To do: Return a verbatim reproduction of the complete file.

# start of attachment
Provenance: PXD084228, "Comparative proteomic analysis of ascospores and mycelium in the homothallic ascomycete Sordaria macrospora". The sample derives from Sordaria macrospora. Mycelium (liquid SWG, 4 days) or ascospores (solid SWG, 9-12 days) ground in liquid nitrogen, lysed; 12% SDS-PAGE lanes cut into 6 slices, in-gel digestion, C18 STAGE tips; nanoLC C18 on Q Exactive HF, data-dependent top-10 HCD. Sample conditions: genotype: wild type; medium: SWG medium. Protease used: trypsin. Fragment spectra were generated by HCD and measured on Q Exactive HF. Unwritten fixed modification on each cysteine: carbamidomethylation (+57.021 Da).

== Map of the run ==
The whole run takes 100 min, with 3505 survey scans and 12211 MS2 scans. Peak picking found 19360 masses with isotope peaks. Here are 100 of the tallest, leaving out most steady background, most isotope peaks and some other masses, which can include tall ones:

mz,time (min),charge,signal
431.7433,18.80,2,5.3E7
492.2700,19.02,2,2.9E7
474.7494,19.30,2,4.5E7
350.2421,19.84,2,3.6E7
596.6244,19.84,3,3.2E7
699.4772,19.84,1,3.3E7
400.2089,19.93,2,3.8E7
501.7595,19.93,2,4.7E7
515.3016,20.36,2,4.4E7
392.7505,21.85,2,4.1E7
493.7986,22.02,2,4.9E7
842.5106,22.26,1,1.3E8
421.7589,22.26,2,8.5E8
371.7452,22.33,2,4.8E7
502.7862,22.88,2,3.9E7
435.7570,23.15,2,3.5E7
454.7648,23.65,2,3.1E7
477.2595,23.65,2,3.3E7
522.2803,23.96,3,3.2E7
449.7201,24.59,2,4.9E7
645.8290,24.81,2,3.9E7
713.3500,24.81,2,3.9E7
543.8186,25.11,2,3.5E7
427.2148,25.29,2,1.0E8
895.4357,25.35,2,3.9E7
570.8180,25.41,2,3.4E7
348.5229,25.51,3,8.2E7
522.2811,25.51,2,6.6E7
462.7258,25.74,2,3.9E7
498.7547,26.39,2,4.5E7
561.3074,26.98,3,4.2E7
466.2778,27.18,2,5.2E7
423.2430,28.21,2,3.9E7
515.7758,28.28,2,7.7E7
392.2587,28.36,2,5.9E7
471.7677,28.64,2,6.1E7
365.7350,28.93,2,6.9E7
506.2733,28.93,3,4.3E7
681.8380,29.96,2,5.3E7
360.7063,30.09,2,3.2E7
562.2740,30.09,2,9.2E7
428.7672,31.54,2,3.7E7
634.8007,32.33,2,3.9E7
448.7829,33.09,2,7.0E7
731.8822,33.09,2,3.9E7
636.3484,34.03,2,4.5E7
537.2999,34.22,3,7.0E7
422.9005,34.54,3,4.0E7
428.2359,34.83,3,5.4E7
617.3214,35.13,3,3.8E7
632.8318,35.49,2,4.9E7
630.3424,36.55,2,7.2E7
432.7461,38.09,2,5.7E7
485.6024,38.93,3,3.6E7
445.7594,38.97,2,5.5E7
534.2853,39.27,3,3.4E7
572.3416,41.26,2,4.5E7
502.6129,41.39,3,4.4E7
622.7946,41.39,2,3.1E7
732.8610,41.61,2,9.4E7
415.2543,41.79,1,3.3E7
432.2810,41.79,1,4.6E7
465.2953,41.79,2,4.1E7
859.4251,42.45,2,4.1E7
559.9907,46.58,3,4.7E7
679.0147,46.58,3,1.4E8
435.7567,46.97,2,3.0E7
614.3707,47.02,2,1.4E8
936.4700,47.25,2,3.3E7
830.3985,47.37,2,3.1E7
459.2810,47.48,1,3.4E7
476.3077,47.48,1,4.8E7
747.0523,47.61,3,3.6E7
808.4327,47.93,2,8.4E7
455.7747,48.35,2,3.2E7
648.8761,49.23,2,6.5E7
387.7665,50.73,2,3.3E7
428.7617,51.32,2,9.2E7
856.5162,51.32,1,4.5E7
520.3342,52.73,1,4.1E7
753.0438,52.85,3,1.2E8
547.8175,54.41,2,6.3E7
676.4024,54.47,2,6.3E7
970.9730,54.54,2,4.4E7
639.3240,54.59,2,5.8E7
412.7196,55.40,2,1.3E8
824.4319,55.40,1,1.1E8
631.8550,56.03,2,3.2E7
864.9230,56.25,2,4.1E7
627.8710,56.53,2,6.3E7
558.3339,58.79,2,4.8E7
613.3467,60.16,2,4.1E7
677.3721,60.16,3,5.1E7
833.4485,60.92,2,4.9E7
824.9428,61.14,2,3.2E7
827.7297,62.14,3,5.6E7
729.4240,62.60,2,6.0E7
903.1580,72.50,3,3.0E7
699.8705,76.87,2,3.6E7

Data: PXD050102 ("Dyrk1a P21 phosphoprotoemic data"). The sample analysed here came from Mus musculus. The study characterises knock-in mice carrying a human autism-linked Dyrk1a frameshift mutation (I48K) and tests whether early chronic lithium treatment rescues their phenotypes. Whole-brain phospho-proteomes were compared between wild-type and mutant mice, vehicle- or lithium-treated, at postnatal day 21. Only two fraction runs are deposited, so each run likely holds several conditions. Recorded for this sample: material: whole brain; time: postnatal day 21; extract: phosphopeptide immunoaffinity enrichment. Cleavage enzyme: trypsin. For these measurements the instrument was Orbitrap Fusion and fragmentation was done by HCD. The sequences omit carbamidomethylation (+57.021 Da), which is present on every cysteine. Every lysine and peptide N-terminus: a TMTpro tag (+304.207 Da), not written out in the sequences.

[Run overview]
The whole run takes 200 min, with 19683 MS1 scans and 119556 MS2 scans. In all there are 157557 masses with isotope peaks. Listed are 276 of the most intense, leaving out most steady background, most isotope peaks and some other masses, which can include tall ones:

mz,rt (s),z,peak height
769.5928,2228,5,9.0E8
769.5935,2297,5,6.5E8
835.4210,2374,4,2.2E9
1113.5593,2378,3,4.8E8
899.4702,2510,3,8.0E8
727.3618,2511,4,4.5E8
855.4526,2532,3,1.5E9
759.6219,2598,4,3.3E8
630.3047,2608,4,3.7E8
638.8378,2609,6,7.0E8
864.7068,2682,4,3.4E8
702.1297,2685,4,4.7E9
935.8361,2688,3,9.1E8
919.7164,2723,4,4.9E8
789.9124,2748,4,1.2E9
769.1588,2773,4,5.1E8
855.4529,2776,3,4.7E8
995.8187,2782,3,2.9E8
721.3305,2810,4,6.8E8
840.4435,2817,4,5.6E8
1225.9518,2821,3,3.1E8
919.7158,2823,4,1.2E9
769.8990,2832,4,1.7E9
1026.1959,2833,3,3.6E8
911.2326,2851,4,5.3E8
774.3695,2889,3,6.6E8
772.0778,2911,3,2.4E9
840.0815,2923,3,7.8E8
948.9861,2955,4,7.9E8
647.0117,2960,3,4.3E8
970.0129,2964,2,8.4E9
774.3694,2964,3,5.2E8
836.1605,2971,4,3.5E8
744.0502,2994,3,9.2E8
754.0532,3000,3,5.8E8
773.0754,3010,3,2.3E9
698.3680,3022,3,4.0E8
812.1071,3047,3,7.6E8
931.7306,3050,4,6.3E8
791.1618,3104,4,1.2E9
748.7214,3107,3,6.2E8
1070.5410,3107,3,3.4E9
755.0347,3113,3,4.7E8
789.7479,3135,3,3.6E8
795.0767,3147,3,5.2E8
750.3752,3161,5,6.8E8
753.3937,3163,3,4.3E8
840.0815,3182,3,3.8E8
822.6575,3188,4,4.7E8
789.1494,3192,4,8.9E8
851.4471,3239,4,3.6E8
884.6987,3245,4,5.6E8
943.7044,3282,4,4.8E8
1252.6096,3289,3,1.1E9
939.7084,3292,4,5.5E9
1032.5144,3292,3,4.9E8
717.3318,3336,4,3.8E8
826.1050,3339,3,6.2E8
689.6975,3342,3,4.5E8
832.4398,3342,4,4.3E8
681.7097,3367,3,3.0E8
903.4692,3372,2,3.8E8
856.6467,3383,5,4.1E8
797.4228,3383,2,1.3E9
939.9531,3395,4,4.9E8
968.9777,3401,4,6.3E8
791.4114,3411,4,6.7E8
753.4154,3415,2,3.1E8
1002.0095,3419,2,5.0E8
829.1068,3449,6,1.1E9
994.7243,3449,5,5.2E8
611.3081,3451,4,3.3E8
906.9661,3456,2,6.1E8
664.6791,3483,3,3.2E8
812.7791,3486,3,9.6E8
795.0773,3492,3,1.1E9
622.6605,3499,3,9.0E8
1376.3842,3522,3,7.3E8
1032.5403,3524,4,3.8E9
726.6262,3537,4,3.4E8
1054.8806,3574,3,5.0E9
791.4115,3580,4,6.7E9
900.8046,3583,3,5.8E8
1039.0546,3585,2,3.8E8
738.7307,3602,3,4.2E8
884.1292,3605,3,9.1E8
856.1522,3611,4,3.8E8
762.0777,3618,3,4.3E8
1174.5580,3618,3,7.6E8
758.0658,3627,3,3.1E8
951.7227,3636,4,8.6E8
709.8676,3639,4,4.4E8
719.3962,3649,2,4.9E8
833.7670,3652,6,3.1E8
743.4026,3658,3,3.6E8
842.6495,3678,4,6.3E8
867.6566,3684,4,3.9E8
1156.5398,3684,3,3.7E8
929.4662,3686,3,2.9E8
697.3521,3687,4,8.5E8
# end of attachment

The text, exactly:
Provenance: PXD084228, "Comparative proteomic analysis of ascospores and mycelium in the homothallic ascomycete Sordaria macrospora". The sample derives from Sordaria macrospora. Mycelium (liquid SWG, 4 days) or ascospores (solid SWG, 9-12 days) ground in liquid nitrogen, lysed; 12% SDS-PAGE lanes cut into 6 slices, in-gel digestion, C18 STAGE tips; nanoLC C18 on Q Exactive HF, data-dependent top-10 HCD. Sample conditions: genotype: wild type; medium: SWG medium. Protease used: trypsin. Fragment spectra were generated by HCD and measured on Q Exactive HF. Unwritten fixed modification on each cysteine: carbamidomethylation (+57.021 Da).

== Map of the run ==
The whole run takes 100 min, with 3505 survey scans and 12211 MS2 scans. Peak picking found 19360 masses with isotope peaks. Here are 100 of the tallest, leaving out most steady background, most isotope peaks and some other masses, which can include tall ones:

mz,time (min),charge,signal
431.7433,18.80,2,5.3E7
492.2700,19.02,2,2.9E7
474.7494,19.30,2,4.5E7
350.2421,19.84,2,3.6E7
596.6244,19.84,3,3.2E7
699.4772,19.84,1,3.3E7
400.2089,19.93,2,3.8E7
501.7595,19.93,2,4.7E7
515.3016,20.36,2,4.4E7
392.7505,21.85,2,4.1E7
493.7986,22.02,2,4.9E7
842.5106,22.26,1,1.3E8
421.7589,22.26,2,8.5E8
371.7452,22.33,2,4.8E7
502.7862,22.88,2,3.9E7
435.7570,23.15,2,3.5E7
454.7648,23.65,2,3.1E7
477.2595,23.65,2,3.3E7
522.2803,23.96,3,3.2E7
449.7201,24.59,2,4.9E7
645.8290,24.81,2,3.9E7
713.3500,24.81,2,3.9E7
543.8186,25.11,2,3.5E7
427.2148,25.29,2,1.0E8
895.4357,25.35,2,3.9E7
570.8180,25.41,2,3.4E7
348.5229,25.51,3,8.2E7
522.2811,25.51,2,6.6E7
462.7258,25.74,2,3.9E7
498.7547,26.39,2,4.5E7
561.3074,26.98,3,4.2E7
466.2778,27.18,2,5.2E7
423.2430,28.21,2,3.9E7
515.7758,28.28,2,7.7E7
392.2587,28.36,2,5.9E7
471.7677,28.64,2,6.1E7
365.7350,28.93,2,6.9E7
506.2733,28.93,3,4.3E7
681.8380,29.96,2,5.3E7
360.7063,30.09,2,3.2E7
562.2740,30.09,2,9.2E7
428.7672,31.54,2,3.7E7
634.8007,32.33,2,3.9E7
448.7829,33.09,2,7.0E7
731.8822,33.09,2,3.9E7
636.3484,34.03,2,4.5E7
537.2999,34.22,3,7.0E7
422.9005,34.54,3,4.0E7
428.2359,34.83,3,5.4E7
617.3214,35.13,3,3.8E7
632.8318,35.49,2,4.9E7
630.3424,36.55,2,7.2E7
432.7461,38.09,2,5.7E7
485.6024,38.93,3,3.6E7
445.7594,38.97,2,5.5E7
534.2853,39.27,3,3.4E7
572.3416,41.26,2,4.5E7
502.6129,41.39,3,4.4E7
622.7946,41.39,2,3.1E7
732.8610,41.61,2,9.4E7
415.2543,41.79,1,3.3E7
432.2810,41.79,1,4.6E7
465.2953,41.79,2,4.1E7
859.4251,42.45,2,4.1E7
559.9907,46.58,3,4.7E7
679.0147,46.58,3,1.4E8
435.7567,46.97,2,3.0E7
614.3707,47.02,2,1.4E8
936.4700,47.25,2,3.3E7
830.3985,47.37,2,3.1E7
459.2810,47.48,1,3.4E7
476.3077,47.48,1,4.8E7
747.0523,47.61,3,3.6E7
808.4327,47.93,2,8.4E7
455.7747,48.35,2,3.2E7
648.8761,49.23,2,6.5E7
387.7665,50.73,2,3.3E7
428.7617,51.32,2,9.2E7
856.5162,51.32,1,4.5E7
520.3342,52.73,1,4.1E7
753.0438,52.85,3,1.2E8
547.8175,54.41,2,6.3E7
676.4024,54.47,2,6.3E7
970.9730,54.54,2,4.4E7
639.3240,54.59,2,5.8E7
412.7196,55.40,2,1.3E8
824.4319,55.40,1,1.1E8
631.8550,56.03,2,3.2E7
864.9230,56.25,2,4.1E7
627.8710,56.53,2,6.3E7
558.3339,58.79,2,4.8E7
613.3467,60.16,2,4.1E7
677.3721,60.16,3,5.1E7
833.4485,60.92,2,4.9E7
824.9428,61.14,2,3.2E7
827.7297,62.14,3,5.6E7
729.4240,62.60,2,6.0E7
903.1580,72.50,3,3.0E7
699.8705,76.87,2,3.6E7

Data: PXD050102 ("Dyrk1a P21 phosphoprotoemic data"). The sample analysed here came from Mus musculus. The study characterises knock-in mice carrying a human autism-linked Dyrk1a frameshift mutation (I48K) and tests whether early chronic lithium treatment rescues their phenotypes. Whole-brain phospho-proteomes were compared between wild-type and mutant mice, vehicle- or lithium-treated, at postnatal day 21. Only two fraction runs are deposited, so each run likely holds several conditions. Recorded for this sample: material: whole brain; time: postnatal day 21; extract: phosphopeptide immunoaffinity enrichment. Cleavage enzyme: trypsin. For these measurements the instrument was Orbitrap Fusion and fragmentation was done by HCD. The sequences omit carbamidomethylation (+57.021 Da), which is present on every cysteine. Every lysine and peptide N-terminus: a TMTpro tag (+304.207 Da), not written out in the sequences.

[Run overview]
The whole run takes 200 min, with 19683 MS1 scans and 119556 MS2 scans. In all there are 157557 masses with isotope peaks. Listed are 276 of the most intense, leaving out most steady background, most isotope peaks and some other masses, which can include tall ones:

mz,rt (s),z,peak height
769.5928,2228,5,9.0E8
769.5935,2297,5,6.5E8
835.4210,2374,4,2.2E9
1113.5593,2378,3,4.8E8
899.4702,2510,3,8.0E8
727.3618,2511,4,4.5E8
855.4526,2532,3,1.5E9
759.6219,2598,4,3.3E8
630.3047,2608,4,3.7E8
638.8378,2609,6,7.0E8
864.7068,2682,4,3.4E8
702.1297,2685,4,4.7E9
935.8361,2688,3,9.1E8
919.7164,2723,4,4.9E8
789.9124,2748,4,1.2E9
769.1588,2773,4,5.1E8
855.4529,2776,3,4.7E8
995.8187,2782,3,2.9E8
721.3305,2810,4,6.8E8
840.4435,2817,4,5.6E8
1225.9518,2821,3,3.1E8
919.7158,2823,4,1.2E9
769.8990,2832,4,1.7E9
1026.1959,2833,3,3.6E8
911.2326,2851,4,5.3E8
774.3695,2889,3,6.6E8
772.0778,2911,3,2.4E9
840.0815,2923,3,7.8E8
948.9861,2955,4,7.9E8
647.0117,2960,3,4.3E8
970.0129,2964,2,8.4E9
774.3694,2964,3,5.2E8
836.1605,2971,4,3.5E8
744.0502,2994,3,9.2E8
754.0532,3000,3,5.8E8
773.0754,3010,3,2.3E9
698.3680,3022,3,4.0E8
812.1071,3047,3,7.6E8
931.7306,3050,4,6.3E8
791.1618,3104,4,1.2E9
748.7214,3107,3,6.2E8
1070.5410,3107,3,3.4E9
755.0347,3113,3,4.7E8
789.7479,3135,3,3.6E8
795.0767,3147,3,5.2E8
750.3752,3161,5,6.8E8
753.3937,3163,3,4.3E8
840.0815,3182,3,3.8E8
822.6575,3188,4,4.7E8
789.1494,3192,4,8.9E8
851.4471,3239,4,3.6E8
884.6987,3245,4,5.6E8
943.7044,3282,4,4.8E8
1252.6096,3289,3,1.1E9
939.7084,3292,4,5.5E9
1032.5144,3292,3,4.9E8
717.3318,3336,4,3.8E8
826.1050,3339,3,6.2E8
689.6975,3342,3,4.5E8
832.4398,3342,4,4.3E8
681.7097,3367,3,3.0E8
903.4692,3372,2,3.8E8
856.6467,3383,5,4.1E8
797.4228,3383,2,1.3E9
939.9531,3395,4,4.9E8
968.9777,3401,4,6.3E8
791.4114,3411,4,6.7E8
753.4154,3415,2,3.1E8
1002.0095,3419,2,5.0E8
829.1068,3449,6,1.1E9
994.7243,3449,5,5.2E8
611.3081,3451,4,3.3E8
906.9661,3456,2,6.1E8
664.6791,3483,3,3.2E8
812.7791,3486,3,9.6E8
795.0773,3492,3,1.1E9
622.6605,3499,3,9.0E8
1376.3842,3522,3,7.3E8
1032.5403,3524,4,3.8E9
726.6262,3537,4,3.4E8
1054.8806,3574,3,5.0E9
791.4115,3580,4,6.7E9
900.8046,3583,3,5.8E8
1039.0546,3585,2,3.8E8
738.7307,3602,3,4.2E8
884.1292,3605,3,9.1E8
856.1522,3611,4,3.8E8
762.0777,3618,3,4.3E8
1174.5580,3618,3,7.6E8
758.0658,3627,3,3.1E8
951.7227,3636,4,8.6E8
709.8676,3639,4,4.4E8
719.3962,3649,2,4.9E8
833.7670,3652,6,3.1E8
743.4026,3658,3,3.6E8
842.6495,3678,4,6.3E8
867.6566,3684,4,3.9E8
1156.5398,3684,3,3.7E8
929.4662,3686,3,2.9E8
697.3521,3687,4,8.5E8